July 19, 2010
Listening to the news this morning as I drove to work, I heard that BP is saying that the seep discovered near the blownout well might be a natural seep .
A BP spokesman said the seepage was detected by its engineers but it was unclear whether the source was the blown-out well, adding that seepage was a natural phenomenon in the Gulf.
Indeed, a breaking news headline across the web reads:
“BP spokesman says seepage nearly 2 miles from its ruptured Macondo well in the Gulf of Mexico is natural and is unrelated to the oil leak.”
The Washington Post made a very important point yesterday:
Bruce Bullock, director of the Maguire Energy Institute at Southern Methodist University, said additional leaks are a possible source of deep-sea plumes of oil detected by research vessels. But this part of the gulf is pocked with natural seeps, he noted. Conceivably the drilling of the well, and/or the subsequent blowout, could have affected the seeps, he said.
“Once you started disturbing the underground geology, you may have made one of those seeps even worse,” he said.
Remember that geologists have said that if the well casing is substantially breached, the oil and methane gas will find a way through fractures in the surrounding geology and make it into the ocean. For example, the Houston Chronicle notes:
If the well casing burst it could send oil and gas streaming through the strata to appear elsewhere on the sea floor ….
Obviously, if there are natural oil or gas seeps nearby, there are already pre-existing channels up to the seafloor … so that may very well be the path of least resistance for the subterranean oil to flow up to the seafloor.
Therefore, if there were a substantial breach in the well bore, nearby natural oil and gas seeps could very well increase in volume.
Because BP would like to minimize leak estimates to minimize the damages it has to pay under the Clean Water Act, BP would undoubtedly try to pretend that the nearby natural seeps always had the same volume. In other words, the owner of the oil drilling prospect where the spill is occuring – BP – may be the only party to have mapped out the nearby seeps ….
So don’t be surprised if – when formerly tiny seeps become gushers – BP tries to pretend that they were always that large.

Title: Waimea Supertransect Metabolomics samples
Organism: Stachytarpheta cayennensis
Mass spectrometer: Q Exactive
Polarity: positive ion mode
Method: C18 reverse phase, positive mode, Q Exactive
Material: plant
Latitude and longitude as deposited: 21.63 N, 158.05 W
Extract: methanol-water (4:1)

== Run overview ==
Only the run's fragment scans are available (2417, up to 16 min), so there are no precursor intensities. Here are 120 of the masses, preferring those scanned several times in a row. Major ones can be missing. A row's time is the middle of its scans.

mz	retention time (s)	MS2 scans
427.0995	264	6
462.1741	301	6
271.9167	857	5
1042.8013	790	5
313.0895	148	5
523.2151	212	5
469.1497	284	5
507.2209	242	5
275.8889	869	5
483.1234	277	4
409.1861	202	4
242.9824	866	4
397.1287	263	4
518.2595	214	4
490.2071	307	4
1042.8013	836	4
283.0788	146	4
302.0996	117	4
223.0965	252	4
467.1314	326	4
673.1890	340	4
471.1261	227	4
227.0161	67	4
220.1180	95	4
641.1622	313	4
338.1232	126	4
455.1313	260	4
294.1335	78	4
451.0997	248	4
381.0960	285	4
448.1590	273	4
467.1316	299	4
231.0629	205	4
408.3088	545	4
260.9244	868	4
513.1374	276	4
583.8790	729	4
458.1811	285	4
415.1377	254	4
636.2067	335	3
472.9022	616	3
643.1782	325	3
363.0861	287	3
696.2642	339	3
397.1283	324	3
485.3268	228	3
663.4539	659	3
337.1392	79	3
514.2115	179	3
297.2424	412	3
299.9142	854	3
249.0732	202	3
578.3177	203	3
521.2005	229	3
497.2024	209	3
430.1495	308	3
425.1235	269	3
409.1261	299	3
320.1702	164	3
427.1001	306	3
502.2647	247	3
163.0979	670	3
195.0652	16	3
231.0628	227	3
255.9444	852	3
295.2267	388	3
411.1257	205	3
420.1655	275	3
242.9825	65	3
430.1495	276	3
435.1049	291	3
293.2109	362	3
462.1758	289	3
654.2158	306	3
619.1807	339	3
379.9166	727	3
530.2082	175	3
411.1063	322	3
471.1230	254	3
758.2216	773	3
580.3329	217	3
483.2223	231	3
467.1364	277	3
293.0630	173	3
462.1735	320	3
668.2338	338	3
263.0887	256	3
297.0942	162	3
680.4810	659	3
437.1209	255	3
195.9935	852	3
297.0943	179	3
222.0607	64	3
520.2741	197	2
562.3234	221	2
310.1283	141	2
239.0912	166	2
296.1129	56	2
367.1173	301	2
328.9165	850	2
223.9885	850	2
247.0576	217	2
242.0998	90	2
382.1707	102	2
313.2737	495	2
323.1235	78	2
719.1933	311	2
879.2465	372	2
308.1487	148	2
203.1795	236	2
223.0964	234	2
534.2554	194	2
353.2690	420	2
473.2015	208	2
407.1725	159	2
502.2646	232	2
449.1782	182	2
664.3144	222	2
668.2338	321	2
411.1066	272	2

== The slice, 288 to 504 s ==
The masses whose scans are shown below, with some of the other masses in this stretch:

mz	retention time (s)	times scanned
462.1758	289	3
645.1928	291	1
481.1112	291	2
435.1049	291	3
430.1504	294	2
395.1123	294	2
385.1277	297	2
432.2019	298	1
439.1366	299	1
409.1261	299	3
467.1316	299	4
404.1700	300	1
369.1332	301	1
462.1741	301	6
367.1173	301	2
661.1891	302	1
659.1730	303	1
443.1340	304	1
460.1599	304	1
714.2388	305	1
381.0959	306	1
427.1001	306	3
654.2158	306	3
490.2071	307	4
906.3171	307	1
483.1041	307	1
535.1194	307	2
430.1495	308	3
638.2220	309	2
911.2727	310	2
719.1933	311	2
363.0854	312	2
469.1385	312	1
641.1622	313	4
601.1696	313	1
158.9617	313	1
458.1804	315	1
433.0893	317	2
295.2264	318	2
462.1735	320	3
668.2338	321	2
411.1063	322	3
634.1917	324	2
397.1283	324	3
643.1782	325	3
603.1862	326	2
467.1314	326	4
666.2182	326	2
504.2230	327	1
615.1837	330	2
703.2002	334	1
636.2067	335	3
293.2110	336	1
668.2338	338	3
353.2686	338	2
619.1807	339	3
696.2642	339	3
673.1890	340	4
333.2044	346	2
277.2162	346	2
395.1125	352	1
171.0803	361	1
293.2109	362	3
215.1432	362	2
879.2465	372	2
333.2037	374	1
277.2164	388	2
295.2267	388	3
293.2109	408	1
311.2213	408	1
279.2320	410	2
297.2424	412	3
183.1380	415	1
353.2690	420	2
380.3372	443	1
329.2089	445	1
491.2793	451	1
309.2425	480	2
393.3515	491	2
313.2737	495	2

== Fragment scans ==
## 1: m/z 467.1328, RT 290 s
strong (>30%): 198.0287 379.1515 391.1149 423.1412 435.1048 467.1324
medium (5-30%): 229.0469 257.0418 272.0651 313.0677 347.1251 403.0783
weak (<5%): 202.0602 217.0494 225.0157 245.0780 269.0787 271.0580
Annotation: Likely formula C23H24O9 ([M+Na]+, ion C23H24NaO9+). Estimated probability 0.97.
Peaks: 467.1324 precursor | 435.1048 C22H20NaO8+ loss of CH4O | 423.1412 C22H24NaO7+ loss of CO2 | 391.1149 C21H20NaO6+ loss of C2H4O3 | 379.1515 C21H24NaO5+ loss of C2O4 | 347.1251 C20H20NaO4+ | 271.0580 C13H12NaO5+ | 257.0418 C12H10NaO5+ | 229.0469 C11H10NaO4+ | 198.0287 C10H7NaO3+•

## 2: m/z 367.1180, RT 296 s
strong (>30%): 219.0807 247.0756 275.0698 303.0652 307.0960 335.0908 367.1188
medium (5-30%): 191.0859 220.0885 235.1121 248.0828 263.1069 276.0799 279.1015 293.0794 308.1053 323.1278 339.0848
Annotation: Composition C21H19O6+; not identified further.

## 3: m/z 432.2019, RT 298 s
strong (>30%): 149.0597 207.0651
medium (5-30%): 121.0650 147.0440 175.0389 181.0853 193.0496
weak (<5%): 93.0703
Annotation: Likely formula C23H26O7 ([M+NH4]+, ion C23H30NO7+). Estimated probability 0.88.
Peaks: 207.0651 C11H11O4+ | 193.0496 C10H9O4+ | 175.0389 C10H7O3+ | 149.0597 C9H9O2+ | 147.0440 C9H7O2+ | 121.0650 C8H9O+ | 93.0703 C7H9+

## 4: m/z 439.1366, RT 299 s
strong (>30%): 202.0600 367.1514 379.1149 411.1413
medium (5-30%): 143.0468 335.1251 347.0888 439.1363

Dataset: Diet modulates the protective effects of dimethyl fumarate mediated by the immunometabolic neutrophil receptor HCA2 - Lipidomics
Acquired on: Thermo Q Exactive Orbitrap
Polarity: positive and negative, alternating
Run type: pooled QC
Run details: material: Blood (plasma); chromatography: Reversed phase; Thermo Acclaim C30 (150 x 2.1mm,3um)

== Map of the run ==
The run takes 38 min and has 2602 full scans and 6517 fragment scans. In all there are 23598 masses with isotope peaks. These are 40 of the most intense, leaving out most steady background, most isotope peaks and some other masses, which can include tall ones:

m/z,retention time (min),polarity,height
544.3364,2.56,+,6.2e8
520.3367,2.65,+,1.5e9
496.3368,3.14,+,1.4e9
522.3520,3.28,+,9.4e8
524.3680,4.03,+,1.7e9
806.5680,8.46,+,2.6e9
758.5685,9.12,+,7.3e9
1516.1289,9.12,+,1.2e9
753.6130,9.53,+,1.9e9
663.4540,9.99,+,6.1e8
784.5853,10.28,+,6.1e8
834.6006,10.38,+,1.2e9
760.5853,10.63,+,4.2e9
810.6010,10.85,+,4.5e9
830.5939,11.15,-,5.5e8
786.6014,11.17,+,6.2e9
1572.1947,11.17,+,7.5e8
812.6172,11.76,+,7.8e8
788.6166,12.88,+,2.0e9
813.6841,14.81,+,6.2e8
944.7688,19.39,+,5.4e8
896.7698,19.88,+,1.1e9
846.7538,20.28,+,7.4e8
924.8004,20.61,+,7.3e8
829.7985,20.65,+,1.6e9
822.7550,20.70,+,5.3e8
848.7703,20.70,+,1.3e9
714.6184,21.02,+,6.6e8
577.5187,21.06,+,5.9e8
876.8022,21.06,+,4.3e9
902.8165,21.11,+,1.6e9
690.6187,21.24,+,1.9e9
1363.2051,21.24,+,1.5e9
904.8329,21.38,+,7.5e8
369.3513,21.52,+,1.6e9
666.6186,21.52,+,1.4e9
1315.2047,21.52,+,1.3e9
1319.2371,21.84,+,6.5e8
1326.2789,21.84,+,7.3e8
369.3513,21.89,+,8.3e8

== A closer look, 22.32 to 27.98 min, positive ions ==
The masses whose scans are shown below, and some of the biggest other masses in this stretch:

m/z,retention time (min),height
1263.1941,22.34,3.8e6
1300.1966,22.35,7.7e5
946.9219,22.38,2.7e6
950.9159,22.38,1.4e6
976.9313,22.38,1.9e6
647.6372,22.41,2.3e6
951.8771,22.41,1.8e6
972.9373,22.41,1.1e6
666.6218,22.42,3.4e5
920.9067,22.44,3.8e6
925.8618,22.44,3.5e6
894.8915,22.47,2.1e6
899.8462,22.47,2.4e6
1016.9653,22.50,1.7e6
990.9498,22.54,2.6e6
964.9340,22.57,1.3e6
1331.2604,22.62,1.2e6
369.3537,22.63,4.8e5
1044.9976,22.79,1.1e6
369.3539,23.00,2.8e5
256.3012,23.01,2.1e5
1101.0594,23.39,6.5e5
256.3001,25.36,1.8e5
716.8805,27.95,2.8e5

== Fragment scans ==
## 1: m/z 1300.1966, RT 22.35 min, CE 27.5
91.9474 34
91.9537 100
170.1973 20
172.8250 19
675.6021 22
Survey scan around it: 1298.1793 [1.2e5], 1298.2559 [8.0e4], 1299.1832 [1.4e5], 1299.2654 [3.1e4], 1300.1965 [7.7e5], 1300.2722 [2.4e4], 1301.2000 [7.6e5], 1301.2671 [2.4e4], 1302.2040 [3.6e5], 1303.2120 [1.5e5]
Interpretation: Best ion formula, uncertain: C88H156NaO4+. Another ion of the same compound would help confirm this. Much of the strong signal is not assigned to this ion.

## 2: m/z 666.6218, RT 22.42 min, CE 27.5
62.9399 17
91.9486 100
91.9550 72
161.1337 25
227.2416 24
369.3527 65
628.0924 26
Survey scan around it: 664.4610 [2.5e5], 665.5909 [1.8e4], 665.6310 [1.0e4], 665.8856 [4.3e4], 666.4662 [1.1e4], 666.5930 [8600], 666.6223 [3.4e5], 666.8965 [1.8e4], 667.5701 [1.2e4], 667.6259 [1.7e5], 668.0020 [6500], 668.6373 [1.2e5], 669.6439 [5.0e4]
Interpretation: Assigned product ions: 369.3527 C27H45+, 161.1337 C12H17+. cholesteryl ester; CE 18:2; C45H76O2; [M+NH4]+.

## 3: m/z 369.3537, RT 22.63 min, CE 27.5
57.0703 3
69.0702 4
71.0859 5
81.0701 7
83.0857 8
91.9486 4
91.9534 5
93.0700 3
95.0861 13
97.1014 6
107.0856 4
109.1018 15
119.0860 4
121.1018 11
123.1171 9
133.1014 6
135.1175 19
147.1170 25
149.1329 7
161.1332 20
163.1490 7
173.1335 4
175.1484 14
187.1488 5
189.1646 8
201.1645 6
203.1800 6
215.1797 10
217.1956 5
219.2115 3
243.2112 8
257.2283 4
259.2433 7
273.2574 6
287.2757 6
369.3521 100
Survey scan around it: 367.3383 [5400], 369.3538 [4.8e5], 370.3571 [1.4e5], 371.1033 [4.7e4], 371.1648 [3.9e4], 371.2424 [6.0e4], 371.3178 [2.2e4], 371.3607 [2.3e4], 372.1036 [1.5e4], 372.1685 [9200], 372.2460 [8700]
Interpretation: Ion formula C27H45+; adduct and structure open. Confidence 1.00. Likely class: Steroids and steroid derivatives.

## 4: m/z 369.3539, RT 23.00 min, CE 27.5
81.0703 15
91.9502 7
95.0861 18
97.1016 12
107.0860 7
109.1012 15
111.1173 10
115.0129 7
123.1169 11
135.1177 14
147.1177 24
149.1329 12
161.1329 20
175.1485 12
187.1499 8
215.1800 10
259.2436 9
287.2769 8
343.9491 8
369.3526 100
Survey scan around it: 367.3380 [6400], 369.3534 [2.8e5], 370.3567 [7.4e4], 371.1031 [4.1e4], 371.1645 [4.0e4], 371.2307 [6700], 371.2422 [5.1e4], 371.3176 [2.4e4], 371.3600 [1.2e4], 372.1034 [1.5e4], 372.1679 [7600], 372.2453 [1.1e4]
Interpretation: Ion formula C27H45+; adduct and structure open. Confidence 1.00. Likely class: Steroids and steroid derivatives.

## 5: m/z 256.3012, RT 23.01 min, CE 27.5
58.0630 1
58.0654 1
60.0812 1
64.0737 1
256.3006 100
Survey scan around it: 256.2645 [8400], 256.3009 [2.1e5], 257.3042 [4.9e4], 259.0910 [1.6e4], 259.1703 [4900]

Indeed – given BP’s track record of prevarication – don’t be shocked if BP pretends that brand new gushers are ancient, natural seeps.
Indeed, as 20-year petroleum geologist – with 13 years spent in offshore exploration in the Gulf of Mexico – “gasmiinder” noted yesterday:
Mapping of natural methane seeps is required as part of the process of obtaining a drilling permit in the Gulf of Mexico. This is required because the “methane seep communities” are considered environmental “havens” as it were – you have to demonstrate you’re not disturbing the critters. [My comment: There are ecosystems which can thrive around small natural seeps. But huge gushers like the BP blow out can kill everything in sight, especially given the large amounts of methane which have spewed from BP’s well]. The process does not measure the rate of seepage but you would have some guess based on the areal extent of the communities. This report is filed with the MMS and should be available. I’m surprised and enterprising reporter hasn’t requested a copy from the MMS. (Of course enterprising reporter might be an oxymoron in the modern era)
I attended a scientific talk about 20 years ago where the study results estimated about 1 million barrels of oil a year seep into the Gulf from natural seeps. Of course that is spread over a huge area on an entire year.
There is no evidence for the existence of high-density chemosynthetic communities within 1,500 ft of the proposed well location.
The statement regarding the chemosynthetic communities requires a seafloor survey – that’s what I’m referring too where there will be a report available having mapped them (the partners will have copies of that report as well).
Here is a copy from the webpage of a company that consults on the interpretation of the hazard surveys. It should give at least a feel for the level of information that is believed to be present in the data (meaning this is what they claim to be able to accomplish with the datasets):
• Assess seafloor conditions and stratigraphy, and geologic processes to evaluate well site locations
• Identify shallow gas and shallow water flow potential [my note: they are referring to shallow layers that could be hazards to drill through)
• Interpret and map geologic constraints, such as faults, gas vents, seafloor depressions and mounds, and any other geologic phenomena that are detectable with seismic data
• Identify potential chemosynthetic communities, archaeological sites, and man-made infrastructure and debris
• Assess mooring spread, anchor locations, and foundation zones
• Produce supporting maps to show water depth, topography, shallow structure, and seafloor and shallow geologic conditions and features in an area that may have an impact on drilling
• Prepare final reports needed for permit application to governmental and insurance bodies
So BP (and its partners in the well, Anadarko and Mitsui) would have maps of all of the nearby seeps which were there before well blew out.
In addition, there are logs of where BP’s underwater submersibles (ROVs) have traveled since they arrived at the scene. Tracking the logs would show whether any ROVs had visited the current seep before today. If so – and my hunch is that they have – then the corresponding footage would show how big those seeps were previously.
Indeed, enterprising citizen journalists who have recorded and stored the footage from BP’s underwater cams could compare the compass readings from the current feeds showing seepage to previous similar compass readings, and find the footage themselves.
This article was posted: Monday, July 19, 2010 at 2:51 pm